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2281 Economics November 2005


ECONOMICS ...................................................................................................................... 1
GCE Ordinary Level ........................................................................................................................................ 1
Paper 2281/01 Multiple Choice ..................................................................................................................... 1
Paper 2281/02 Structured Questions ............................................................................................................ 2


This booklet contains reports written by Examiners on the work of candidates in certain papers. Its contents
are primarily for the information of the subject teachers concerned.

2281 Economics November 2005

GCE Ordinary Level

Paper 2281/01
Multiple Choice

1 B 21 B
2 A 22 C
3 C 23 C
4 B 24 C
5 B 25 D

6 D 26 D
7 D 27 B
8 D 28 C
9 A 29 B
10 B 30 B

11 D 31 C
12 B 32 A
13 D 33 A
14 A 34 D
15 D 35 C

16 A 36 C
17 A 37 C
18 A 38 A
19 B 39 C
20 A 40 D
2281 Economics November 2005
General comments

10 261 candidates took this paper in November 2005 and the mean score was 22.4. In November 2004, the
mean was 21.6 which itself was the highest mean mark since 1999, so the average score and the
preparation of the candidates for this examination compared well with last year. This is a commendable
achievement by the candidates.

Questions 6 and 29 were particularly easy for the candidates with over 80% choosing the correct answer.
Apart from the early questions, which are sometimes set as a relatively easy introduction, when these
questions were included in the paper they were not thought to be simple.

If questions are found to be relatively easy the discrimination index is sometimes below the level that might
be expected for questions of average difficulty. This did not occur with the above questions. However, the
discrimination index was also below that expected for Questions 7 and 24. When the discrimination index is
low it could mean that the question might have been answered correctly by candidates who scored less well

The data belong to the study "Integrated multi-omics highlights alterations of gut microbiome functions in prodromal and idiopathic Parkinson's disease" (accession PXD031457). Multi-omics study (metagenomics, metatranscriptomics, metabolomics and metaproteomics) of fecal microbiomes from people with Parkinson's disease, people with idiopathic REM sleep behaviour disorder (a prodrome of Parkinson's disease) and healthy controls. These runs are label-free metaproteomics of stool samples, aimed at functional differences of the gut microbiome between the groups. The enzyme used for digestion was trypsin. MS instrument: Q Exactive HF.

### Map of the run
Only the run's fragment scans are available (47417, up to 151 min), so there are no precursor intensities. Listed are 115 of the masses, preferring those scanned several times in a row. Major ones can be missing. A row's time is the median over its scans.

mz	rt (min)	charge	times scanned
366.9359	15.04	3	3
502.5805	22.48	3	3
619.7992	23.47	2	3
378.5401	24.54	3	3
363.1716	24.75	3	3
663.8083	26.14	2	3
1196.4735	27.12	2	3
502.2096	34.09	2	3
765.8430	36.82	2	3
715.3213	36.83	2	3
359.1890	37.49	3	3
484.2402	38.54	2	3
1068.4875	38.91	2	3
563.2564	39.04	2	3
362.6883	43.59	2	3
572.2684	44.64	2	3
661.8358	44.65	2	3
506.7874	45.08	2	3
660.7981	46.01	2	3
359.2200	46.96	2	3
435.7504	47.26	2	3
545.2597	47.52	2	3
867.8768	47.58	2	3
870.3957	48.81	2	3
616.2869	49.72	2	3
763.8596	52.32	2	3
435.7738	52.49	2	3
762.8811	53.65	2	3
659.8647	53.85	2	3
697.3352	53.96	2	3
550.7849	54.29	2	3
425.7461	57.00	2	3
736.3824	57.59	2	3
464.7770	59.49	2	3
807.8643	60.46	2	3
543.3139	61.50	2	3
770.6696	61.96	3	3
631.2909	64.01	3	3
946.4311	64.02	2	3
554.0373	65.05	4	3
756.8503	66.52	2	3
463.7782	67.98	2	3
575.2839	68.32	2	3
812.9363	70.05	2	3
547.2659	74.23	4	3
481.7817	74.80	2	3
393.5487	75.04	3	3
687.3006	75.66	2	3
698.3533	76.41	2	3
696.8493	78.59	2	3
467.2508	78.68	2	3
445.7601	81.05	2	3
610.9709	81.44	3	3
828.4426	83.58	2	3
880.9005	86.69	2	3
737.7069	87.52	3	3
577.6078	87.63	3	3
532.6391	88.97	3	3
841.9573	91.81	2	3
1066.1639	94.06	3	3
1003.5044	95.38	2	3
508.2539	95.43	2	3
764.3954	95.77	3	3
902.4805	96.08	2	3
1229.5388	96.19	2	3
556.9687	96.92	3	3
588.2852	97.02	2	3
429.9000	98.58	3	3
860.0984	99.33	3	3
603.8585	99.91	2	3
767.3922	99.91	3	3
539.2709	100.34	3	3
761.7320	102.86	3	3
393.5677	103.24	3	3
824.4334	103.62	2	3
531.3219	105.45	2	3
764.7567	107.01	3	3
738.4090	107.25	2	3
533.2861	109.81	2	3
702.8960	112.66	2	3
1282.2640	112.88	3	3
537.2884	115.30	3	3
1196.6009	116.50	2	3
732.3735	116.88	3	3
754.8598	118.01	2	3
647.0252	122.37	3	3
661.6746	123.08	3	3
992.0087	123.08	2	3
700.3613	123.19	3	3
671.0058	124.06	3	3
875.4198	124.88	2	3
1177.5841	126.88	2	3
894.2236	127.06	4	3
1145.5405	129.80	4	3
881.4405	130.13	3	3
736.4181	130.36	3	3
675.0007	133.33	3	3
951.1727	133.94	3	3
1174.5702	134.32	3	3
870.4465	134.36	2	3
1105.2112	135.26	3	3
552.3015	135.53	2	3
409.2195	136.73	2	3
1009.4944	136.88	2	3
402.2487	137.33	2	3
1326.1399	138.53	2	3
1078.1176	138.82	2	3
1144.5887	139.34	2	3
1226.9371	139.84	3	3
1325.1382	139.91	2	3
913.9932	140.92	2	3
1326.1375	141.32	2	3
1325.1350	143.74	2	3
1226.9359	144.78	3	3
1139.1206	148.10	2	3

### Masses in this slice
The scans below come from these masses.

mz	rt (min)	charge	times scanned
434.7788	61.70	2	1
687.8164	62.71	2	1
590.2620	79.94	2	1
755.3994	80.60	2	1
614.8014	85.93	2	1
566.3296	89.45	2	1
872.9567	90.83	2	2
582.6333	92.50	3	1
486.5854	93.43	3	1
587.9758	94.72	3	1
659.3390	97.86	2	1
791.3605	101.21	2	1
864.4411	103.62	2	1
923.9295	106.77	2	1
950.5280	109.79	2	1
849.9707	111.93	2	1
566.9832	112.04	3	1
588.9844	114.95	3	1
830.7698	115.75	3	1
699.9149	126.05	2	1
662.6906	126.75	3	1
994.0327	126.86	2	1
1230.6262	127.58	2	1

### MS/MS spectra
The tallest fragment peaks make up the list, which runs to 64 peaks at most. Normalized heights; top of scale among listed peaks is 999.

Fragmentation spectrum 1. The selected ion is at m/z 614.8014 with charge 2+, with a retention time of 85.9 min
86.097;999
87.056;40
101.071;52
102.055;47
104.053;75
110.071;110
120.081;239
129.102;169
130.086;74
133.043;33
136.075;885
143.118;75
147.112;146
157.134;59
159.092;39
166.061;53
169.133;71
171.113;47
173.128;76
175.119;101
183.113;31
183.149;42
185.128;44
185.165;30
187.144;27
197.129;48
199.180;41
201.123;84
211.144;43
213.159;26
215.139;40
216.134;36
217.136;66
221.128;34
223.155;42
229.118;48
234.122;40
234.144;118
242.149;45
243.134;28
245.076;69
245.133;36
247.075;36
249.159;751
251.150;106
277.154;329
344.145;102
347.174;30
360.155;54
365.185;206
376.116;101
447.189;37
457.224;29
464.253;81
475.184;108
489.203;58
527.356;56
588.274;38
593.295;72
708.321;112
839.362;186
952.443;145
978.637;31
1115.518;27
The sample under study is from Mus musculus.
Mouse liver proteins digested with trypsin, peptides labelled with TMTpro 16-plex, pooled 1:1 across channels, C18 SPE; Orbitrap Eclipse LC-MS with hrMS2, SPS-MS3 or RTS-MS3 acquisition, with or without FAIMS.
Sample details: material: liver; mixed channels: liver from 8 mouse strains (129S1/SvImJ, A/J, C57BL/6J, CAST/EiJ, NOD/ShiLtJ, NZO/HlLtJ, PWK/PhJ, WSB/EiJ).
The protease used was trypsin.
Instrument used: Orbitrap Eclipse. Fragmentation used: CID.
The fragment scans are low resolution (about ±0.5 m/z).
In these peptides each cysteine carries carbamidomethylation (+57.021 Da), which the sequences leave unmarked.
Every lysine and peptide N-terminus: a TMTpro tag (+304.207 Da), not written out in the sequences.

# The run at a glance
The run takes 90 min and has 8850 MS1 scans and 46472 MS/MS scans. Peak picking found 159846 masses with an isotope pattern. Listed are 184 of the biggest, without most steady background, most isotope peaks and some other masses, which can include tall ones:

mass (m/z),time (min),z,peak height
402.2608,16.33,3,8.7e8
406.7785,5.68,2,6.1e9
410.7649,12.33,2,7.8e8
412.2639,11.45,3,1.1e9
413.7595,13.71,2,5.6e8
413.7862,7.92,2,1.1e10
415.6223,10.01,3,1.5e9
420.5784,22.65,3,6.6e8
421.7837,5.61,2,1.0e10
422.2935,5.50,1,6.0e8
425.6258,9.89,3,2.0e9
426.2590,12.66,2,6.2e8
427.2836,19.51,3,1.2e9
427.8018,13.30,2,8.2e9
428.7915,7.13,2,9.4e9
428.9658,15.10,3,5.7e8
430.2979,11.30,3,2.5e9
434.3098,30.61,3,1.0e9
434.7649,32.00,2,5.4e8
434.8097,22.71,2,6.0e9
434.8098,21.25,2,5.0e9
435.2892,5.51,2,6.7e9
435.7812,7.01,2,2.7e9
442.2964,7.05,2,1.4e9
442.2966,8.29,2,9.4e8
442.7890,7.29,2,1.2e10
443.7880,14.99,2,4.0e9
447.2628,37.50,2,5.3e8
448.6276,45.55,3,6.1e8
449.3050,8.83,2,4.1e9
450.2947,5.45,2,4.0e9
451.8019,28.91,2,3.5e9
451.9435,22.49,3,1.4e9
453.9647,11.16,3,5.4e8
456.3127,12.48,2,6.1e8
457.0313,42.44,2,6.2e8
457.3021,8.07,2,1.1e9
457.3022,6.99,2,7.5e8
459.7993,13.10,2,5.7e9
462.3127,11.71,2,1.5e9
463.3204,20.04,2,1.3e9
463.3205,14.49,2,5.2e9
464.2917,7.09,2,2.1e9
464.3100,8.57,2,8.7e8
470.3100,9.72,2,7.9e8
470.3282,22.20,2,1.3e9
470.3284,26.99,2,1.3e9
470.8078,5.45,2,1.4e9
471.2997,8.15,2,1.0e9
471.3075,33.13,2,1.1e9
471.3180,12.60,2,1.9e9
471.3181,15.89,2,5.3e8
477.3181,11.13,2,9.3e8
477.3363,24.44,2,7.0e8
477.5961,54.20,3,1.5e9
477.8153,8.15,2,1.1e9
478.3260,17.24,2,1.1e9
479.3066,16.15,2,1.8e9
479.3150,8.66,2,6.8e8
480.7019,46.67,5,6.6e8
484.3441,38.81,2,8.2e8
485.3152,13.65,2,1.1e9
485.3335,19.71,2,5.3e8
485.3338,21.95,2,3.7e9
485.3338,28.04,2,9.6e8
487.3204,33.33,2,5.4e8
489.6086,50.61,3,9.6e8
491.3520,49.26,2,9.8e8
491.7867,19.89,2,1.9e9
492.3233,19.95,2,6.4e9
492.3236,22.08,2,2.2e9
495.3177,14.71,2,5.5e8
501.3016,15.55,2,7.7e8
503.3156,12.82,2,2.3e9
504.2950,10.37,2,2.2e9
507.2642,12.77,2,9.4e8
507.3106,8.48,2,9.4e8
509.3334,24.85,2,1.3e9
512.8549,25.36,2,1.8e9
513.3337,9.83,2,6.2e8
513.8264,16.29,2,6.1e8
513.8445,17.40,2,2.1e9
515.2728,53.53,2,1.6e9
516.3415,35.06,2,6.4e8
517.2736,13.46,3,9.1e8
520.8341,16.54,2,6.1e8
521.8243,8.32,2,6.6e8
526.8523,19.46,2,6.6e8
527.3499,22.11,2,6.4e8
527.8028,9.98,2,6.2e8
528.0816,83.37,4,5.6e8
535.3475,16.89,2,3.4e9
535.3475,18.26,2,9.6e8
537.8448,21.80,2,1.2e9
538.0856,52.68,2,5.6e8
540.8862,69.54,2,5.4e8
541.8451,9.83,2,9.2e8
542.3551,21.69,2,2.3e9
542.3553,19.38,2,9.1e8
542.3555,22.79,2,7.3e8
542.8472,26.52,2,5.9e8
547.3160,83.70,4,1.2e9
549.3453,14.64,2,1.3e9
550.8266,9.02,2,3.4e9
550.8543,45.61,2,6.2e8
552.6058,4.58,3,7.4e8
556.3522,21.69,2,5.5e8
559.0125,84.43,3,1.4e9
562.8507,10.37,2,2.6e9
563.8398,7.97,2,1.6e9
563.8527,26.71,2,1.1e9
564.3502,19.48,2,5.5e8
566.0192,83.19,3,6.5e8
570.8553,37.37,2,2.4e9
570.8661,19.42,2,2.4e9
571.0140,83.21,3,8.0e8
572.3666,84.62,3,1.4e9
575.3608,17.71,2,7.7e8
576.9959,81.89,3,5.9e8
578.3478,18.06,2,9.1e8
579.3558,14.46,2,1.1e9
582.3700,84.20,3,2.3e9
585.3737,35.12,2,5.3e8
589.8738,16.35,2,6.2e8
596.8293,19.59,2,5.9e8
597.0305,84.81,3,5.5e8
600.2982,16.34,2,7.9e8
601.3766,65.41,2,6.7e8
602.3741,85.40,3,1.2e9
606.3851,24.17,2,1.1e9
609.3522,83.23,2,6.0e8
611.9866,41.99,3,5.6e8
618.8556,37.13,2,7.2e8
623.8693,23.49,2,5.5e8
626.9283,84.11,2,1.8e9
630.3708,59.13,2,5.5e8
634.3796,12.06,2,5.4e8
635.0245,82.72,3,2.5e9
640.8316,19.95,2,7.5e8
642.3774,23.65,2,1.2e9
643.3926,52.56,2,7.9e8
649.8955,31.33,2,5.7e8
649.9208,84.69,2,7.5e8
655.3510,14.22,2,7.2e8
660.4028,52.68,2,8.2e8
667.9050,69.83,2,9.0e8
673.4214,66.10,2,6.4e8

on the test overall and incorrectly by candidates who scored well on the test overall. Question 7 required a
comparison of two statistical changes and this obviously was a little difficult for many candidates. Account
was taken of this when the grade boundaries were determined for the paper. For Question 24, 51% chose
the key C, but 31% chose A. It is usually thought that introducing a minimum wage would cause the wages
of some people to rise those on very low pay. This would result in employers not being so willing to
employ as many people and, therefore, the numbers in employment would fall.

The most difficult questions were 9 and 36 with only 24% and 21% of the candidates answering correctly.

For Question 9 only 24% chose the key A while 55% chose option C. It is uncertain why candidates chose
this option and it is thought unlikely that specialist textbooks would be best promoted on national television
rather than by direct mail to those who might be interested in, for example, schools and colleges.

For Question 36 70% chose option A, 5% B and 4% D, (the correct answer was C). The candidates who
chose A made a common error which is found in these multiple-choice papers and has been mentioned in
these reports on many occasions. The information in Question 36 gave percentages employed. It is not
possible to determine solely from percentage figures the absolute number of people who were employed in
each sector. It is not, therefore, possible to obtain the information to conclude that option A is correct.
Candidates should always be wary when they see only percentage figures in questions.

Paper 2281/02
Structured Questions

General comments

The quality of the answers varied greatly. There were some very good answers from a number of
candidates who demonstrated a sound knowledge and understanding of economics and a mature ability to
analyse and evaluate key economic concepts and issues but there were also some weak answers where the
candidates failed to demonstrate very much knowledge or understanding. There were relatively few rubric
errors, such as candidates answering more than the required four questions.

Candidates need to pay attention to the precise instruction in the question. For example, if the question asks
the candidate to identify something, as in Question 1 (b), then he or she simply needs to write a brief
answer. However, if the question requires the candidate to explain something, as in Question 1 (c) or 4 (b),
or to discuss something, as in Question 2 (d) or 6 (c), he or she needs to go into much more detail. In the
case of a discussion, the candidate will often be expected to give two sides of an argument and then come to
a reasoned conclusion. Candidates also need to look very closely at the number of marks given to each part
of a question as this gives a clear indication of how much time to allocate to each part and how much detail
is required.

One problem for the Examiners is that a number of candidates fail to put the answers in the correct order,
often mixing up answers to different questions. This makes it very difficult for them and candidates really
need to allow time at the end of the examination to make sure that their work is in the correct order.
2281 Economics November 2005
Comments on specific questions

Question 1